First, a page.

AccessMyLibrary provides FREE access to millions of articles from top publications available through your library.
Construction and Validation of a Scale to Measure Celebrity Endorsers' Perceived Expertise, Trustworthiness, and Attractiveness
The purpose of this study was to develop a scale for measuring celebrity endorsers' perceived expertise, trustworthiness, and attractiveness. Accepted psychometric scale-development procedures were followed which rigorously tested a large pool of items for their reliability and validity. Using two exploratory and two confirmatory samples, the current research developed a 15-item semantic differential scale to measure perceived expertise, trustworthiness, and attractiveness. The scale was validated using respondents' self-reported measures of intention to purchase and perception of quality for the products being tested. The resulting scale demonstrated high reliability and validity. Marketing and advertising practitioners share the belief that a communicator's character has a significant effect on the persuasiveness of the message. In testimonial advertising, consumers traditionally have been chosen as product endorsers because of their similarity to target audiences. Although this practice continues, a more noticeable trend appears to be endorsements by actors/actresses, athletes, and other celebrities and well-known athletes, who are closely associated with both the product and the target audience (Business Week 1987; Miller 1989; Morrison 1980; Slinker 1984).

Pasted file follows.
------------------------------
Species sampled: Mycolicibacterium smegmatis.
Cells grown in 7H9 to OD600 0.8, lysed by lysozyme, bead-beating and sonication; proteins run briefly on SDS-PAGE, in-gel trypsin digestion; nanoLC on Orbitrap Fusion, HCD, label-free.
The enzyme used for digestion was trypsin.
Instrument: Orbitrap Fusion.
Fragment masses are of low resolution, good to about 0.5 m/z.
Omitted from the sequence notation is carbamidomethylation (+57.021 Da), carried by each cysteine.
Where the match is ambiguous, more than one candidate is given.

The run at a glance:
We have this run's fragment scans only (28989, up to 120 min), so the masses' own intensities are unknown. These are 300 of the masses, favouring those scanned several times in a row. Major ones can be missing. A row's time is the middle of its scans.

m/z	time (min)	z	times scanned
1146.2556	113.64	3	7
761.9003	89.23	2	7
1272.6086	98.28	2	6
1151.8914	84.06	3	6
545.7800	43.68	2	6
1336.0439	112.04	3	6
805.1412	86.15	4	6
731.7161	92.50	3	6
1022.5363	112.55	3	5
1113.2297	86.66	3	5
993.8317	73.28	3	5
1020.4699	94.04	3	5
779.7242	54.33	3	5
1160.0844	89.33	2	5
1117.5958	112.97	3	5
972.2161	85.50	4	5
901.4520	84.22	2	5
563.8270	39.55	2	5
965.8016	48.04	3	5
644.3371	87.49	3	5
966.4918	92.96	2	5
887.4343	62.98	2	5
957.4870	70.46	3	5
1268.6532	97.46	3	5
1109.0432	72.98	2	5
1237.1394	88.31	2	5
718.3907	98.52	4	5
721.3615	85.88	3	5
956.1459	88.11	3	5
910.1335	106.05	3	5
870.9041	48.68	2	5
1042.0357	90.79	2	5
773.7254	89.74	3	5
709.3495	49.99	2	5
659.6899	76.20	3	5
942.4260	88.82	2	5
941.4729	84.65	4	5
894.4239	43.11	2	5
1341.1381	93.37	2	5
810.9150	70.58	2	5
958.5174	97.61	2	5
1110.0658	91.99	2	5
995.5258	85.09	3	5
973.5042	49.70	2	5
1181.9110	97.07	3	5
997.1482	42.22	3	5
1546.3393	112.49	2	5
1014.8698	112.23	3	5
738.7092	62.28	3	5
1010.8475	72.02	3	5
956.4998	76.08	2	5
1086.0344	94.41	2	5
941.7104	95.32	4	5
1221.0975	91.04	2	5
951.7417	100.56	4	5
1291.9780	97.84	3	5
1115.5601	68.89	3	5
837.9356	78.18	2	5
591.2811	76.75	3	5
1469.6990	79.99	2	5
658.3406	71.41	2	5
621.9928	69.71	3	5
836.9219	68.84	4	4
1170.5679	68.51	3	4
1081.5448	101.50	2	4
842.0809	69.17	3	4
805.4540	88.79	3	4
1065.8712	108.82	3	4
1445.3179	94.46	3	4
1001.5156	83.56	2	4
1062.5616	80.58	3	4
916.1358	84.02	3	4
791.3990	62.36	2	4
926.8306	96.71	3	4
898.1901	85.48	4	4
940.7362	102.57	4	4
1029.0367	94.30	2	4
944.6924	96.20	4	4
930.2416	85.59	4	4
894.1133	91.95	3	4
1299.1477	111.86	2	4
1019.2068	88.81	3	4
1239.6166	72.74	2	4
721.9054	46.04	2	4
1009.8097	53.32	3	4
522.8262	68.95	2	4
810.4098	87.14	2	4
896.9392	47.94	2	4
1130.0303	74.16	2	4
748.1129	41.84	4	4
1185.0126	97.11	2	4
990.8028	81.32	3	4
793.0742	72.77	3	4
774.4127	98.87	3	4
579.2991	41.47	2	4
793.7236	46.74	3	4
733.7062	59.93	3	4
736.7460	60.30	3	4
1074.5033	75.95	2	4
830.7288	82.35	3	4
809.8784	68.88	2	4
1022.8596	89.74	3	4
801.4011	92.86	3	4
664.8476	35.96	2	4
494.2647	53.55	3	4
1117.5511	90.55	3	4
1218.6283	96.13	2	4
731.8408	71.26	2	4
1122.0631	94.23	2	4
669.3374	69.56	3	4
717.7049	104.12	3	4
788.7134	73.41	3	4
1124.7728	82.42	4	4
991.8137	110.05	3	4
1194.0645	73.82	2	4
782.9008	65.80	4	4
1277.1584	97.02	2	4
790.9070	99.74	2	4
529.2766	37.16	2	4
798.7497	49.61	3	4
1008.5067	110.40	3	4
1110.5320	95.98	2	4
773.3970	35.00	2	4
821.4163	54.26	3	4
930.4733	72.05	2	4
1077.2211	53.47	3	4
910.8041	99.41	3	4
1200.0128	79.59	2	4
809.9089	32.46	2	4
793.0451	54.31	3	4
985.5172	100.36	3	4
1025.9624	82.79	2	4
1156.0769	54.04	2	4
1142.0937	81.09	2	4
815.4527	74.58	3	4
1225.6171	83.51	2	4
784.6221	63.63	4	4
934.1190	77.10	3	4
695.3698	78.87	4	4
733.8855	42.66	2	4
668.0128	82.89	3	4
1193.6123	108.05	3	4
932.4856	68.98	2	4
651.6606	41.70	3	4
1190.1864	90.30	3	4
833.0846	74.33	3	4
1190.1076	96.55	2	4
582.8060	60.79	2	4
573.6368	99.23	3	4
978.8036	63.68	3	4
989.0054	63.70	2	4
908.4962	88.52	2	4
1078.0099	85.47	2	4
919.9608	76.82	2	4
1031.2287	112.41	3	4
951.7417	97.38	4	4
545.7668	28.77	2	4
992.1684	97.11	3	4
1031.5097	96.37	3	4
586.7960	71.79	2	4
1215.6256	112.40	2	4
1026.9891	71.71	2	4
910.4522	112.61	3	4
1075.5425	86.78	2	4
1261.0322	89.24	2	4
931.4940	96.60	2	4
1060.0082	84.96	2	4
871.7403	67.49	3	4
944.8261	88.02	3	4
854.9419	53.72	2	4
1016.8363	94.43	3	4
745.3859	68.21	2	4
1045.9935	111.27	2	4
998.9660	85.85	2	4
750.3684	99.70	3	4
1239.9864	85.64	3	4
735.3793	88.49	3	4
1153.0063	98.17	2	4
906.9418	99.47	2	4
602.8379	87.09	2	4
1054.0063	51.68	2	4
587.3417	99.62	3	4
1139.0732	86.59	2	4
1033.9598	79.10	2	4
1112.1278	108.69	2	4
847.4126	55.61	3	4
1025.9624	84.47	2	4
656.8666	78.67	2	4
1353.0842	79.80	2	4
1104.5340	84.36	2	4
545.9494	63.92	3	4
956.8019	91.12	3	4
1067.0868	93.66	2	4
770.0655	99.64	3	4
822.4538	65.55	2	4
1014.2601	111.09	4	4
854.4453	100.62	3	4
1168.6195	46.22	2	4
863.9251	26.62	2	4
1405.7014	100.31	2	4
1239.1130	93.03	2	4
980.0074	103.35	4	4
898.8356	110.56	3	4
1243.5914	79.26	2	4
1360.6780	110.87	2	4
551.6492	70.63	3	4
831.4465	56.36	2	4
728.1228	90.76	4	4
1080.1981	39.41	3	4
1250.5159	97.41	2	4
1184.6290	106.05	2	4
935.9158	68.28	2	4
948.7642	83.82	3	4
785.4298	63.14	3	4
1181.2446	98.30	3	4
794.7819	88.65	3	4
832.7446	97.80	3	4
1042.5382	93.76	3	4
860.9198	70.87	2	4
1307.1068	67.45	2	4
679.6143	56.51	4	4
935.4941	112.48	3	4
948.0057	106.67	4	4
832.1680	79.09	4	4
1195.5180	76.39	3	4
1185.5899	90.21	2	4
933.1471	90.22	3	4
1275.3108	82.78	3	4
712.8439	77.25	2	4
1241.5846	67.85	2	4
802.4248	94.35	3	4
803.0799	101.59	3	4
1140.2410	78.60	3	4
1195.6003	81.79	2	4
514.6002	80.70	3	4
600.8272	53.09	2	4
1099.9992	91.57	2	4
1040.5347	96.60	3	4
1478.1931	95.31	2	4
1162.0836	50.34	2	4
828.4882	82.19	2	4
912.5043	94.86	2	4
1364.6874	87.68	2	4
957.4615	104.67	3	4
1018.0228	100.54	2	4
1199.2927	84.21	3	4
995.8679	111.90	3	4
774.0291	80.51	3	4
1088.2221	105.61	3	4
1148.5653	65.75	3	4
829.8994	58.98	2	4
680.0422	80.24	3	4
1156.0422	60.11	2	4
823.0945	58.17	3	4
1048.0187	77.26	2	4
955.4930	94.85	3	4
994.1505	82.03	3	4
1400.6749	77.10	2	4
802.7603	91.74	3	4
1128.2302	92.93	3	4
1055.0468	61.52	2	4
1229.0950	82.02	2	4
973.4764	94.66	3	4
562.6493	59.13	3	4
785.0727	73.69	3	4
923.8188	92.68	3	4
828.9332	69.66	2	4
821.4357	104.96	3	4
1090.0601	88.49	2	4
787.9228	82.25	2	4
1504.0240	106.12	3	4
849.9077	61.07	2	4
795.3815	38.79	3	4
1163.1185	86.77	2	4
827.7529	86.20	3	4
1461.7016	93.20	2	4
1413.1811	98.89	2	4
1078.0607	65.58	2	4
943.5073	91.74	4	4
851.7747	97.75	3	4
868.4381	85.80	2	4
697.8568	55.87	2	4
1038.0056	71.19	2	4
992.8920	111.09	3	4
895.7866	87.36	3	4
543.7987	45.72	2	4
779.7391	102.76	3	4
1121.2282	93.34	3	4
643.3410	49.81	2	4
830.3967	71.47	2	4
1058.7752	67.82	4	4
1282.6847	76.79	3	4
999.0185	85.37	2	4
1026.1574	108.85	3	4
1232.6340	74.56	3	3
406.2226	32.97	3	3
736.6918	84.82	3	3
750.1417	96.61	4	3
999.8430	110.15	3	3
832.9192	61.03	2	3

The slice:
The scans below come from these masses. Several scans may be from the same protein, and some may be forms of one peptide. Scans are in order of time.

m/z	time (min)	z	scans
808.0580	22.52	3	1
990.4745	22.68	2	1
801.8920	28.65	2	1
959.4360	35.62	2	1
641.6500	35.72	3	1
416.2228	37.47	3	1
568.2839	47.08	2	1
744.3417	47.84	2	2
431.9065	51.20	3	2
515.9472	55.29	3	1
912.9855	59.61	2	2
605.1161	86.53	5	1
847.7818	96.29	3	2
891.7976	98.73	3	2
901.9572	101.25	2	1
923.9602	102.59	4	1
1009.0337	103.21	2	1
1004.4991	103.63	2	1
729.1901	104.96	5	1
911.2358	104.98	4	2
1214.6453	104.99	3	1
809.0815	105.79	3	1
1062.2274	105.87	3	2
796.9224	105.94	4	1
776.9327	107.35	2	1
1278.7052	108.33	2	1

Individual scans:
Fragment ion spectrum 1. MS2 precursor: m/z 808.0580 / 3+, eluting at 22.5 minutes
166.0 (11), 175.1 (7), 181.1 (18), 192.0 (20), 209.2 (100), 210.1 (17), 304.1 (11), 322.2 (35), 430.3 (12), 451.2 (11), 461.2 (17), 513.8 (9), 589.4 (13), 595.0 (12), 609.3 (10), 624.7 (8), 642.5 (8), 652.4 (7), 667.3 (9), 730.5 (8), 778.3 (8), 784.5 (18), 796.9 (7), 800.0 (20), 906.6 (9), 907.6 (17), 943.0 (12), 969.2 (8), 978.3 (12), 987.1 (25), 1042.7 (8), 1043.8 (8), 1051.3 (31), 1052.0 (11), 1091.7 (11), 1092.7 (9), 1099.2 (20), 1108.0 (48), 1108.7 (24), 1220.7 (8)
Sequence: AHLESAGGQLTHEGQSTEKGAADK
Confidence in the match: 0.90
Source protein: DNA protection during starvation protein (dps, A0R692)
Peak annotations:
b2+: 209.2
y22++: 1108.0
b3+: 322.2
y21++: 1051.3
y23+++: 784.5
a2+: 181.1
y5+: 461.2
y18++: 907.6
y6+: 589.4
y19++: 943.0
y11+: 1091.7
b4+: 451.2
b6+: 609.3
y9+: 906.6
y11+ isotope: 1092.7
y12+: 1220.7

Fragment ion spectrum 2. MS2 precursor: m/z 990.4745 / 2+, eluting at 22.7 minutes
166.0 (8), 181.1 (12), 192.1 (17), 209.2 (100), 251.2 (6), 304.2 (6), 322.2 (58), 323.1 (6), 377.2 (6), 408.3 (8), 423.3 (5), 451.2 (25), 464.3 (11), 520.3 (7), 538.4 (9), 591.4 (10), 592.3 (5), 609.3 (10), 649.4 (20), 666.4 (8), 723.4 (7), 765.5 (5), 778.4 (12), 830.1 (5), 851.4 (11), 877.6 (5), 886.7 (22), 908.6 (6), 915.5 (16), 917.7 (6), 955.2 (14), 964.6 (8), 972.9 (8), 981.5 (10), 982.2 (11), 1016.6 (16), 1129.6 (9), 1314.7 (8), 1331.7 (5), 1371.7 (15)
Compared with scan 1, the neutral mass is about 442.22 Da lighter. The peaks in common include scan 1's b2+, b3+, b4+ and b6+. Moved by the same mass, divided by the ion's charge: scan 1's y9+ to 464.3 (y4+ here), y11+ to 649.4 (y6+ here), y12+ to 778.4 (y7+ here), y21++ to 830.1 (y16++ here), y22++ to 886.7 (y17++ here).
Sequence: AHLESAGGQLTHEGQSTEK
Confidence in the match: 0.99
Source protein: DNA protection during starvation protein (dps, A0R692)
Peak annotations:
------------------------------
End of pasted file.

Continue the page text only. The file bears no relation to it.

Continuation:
The selection of an appropriate spokesperson for a product or a service is an important, yet difficult, decision. Is an effective and credible spokesperson someone who is attractive, trustworthy, or an expert, or even a combination of all three traits? Is a credible spokesperson an individual who is dynamic, qualified, authoritative, sociable, or safe? Since Aristotle's time (or before), politicians, orators, and public speakers have attempted to identify the determinant qualities of effective speakers (Giffin 1967).
A number of empirical investigations have examined the effectiveness of using credible spokespersons to enhance the persuasiveness of messages. Studies have measured the process by which a communicator's perceived attractiveness, trustworthiness, and expertise mediate immediate and delayed attitude change and persuasion (Anderson and Clevenger 1963; Baker and Churchill, Jr. 1977; Hovland and Weiss 1951; Johnson, Torcivia, and Poprick 1968; Kelman and Hovland 1953; Patzer 1983; Simon, Berkowitz, and Moyer 1970; Whittaker and Meade 1968).
Several researchers in the field of speech communication have utilized factor analytic techniques to uncover the perceptual structure of source credibility (Applbaum and Anatol 1972; Berlo, Lemert, and Mertz 1969; Bowers and Phillips 1967; McCroskey 1966; Whitehead 1968). Their attempts have resulted in the development of scales, each of which includes a different set of dimensions for the measurement of source credibility. For example, Berlo, Lemert, and Mertz (1969) define source credibility as encompassing the dimensions of safety, qualification, and dynamism. On the other hand, McCroskey (1966) identifies authoritativeness and character as other dimensions of source credibility; while Whitehead (1968) identifies objectivity as another dimension of source credibility. In the process of developing scales to measure the effectiveness of celebrity endorsers, a number of researchers in advertising and marketing have expanded the number of dimensions encompassing the source-credibility construct (DeSarbo and Harshman 1985; Simpson and Kahler 1980-81; Wilding and Bauer 1968; Wynn 1987). Table 1 presents a summary of major research studies that have addressed the scaling of source credibility.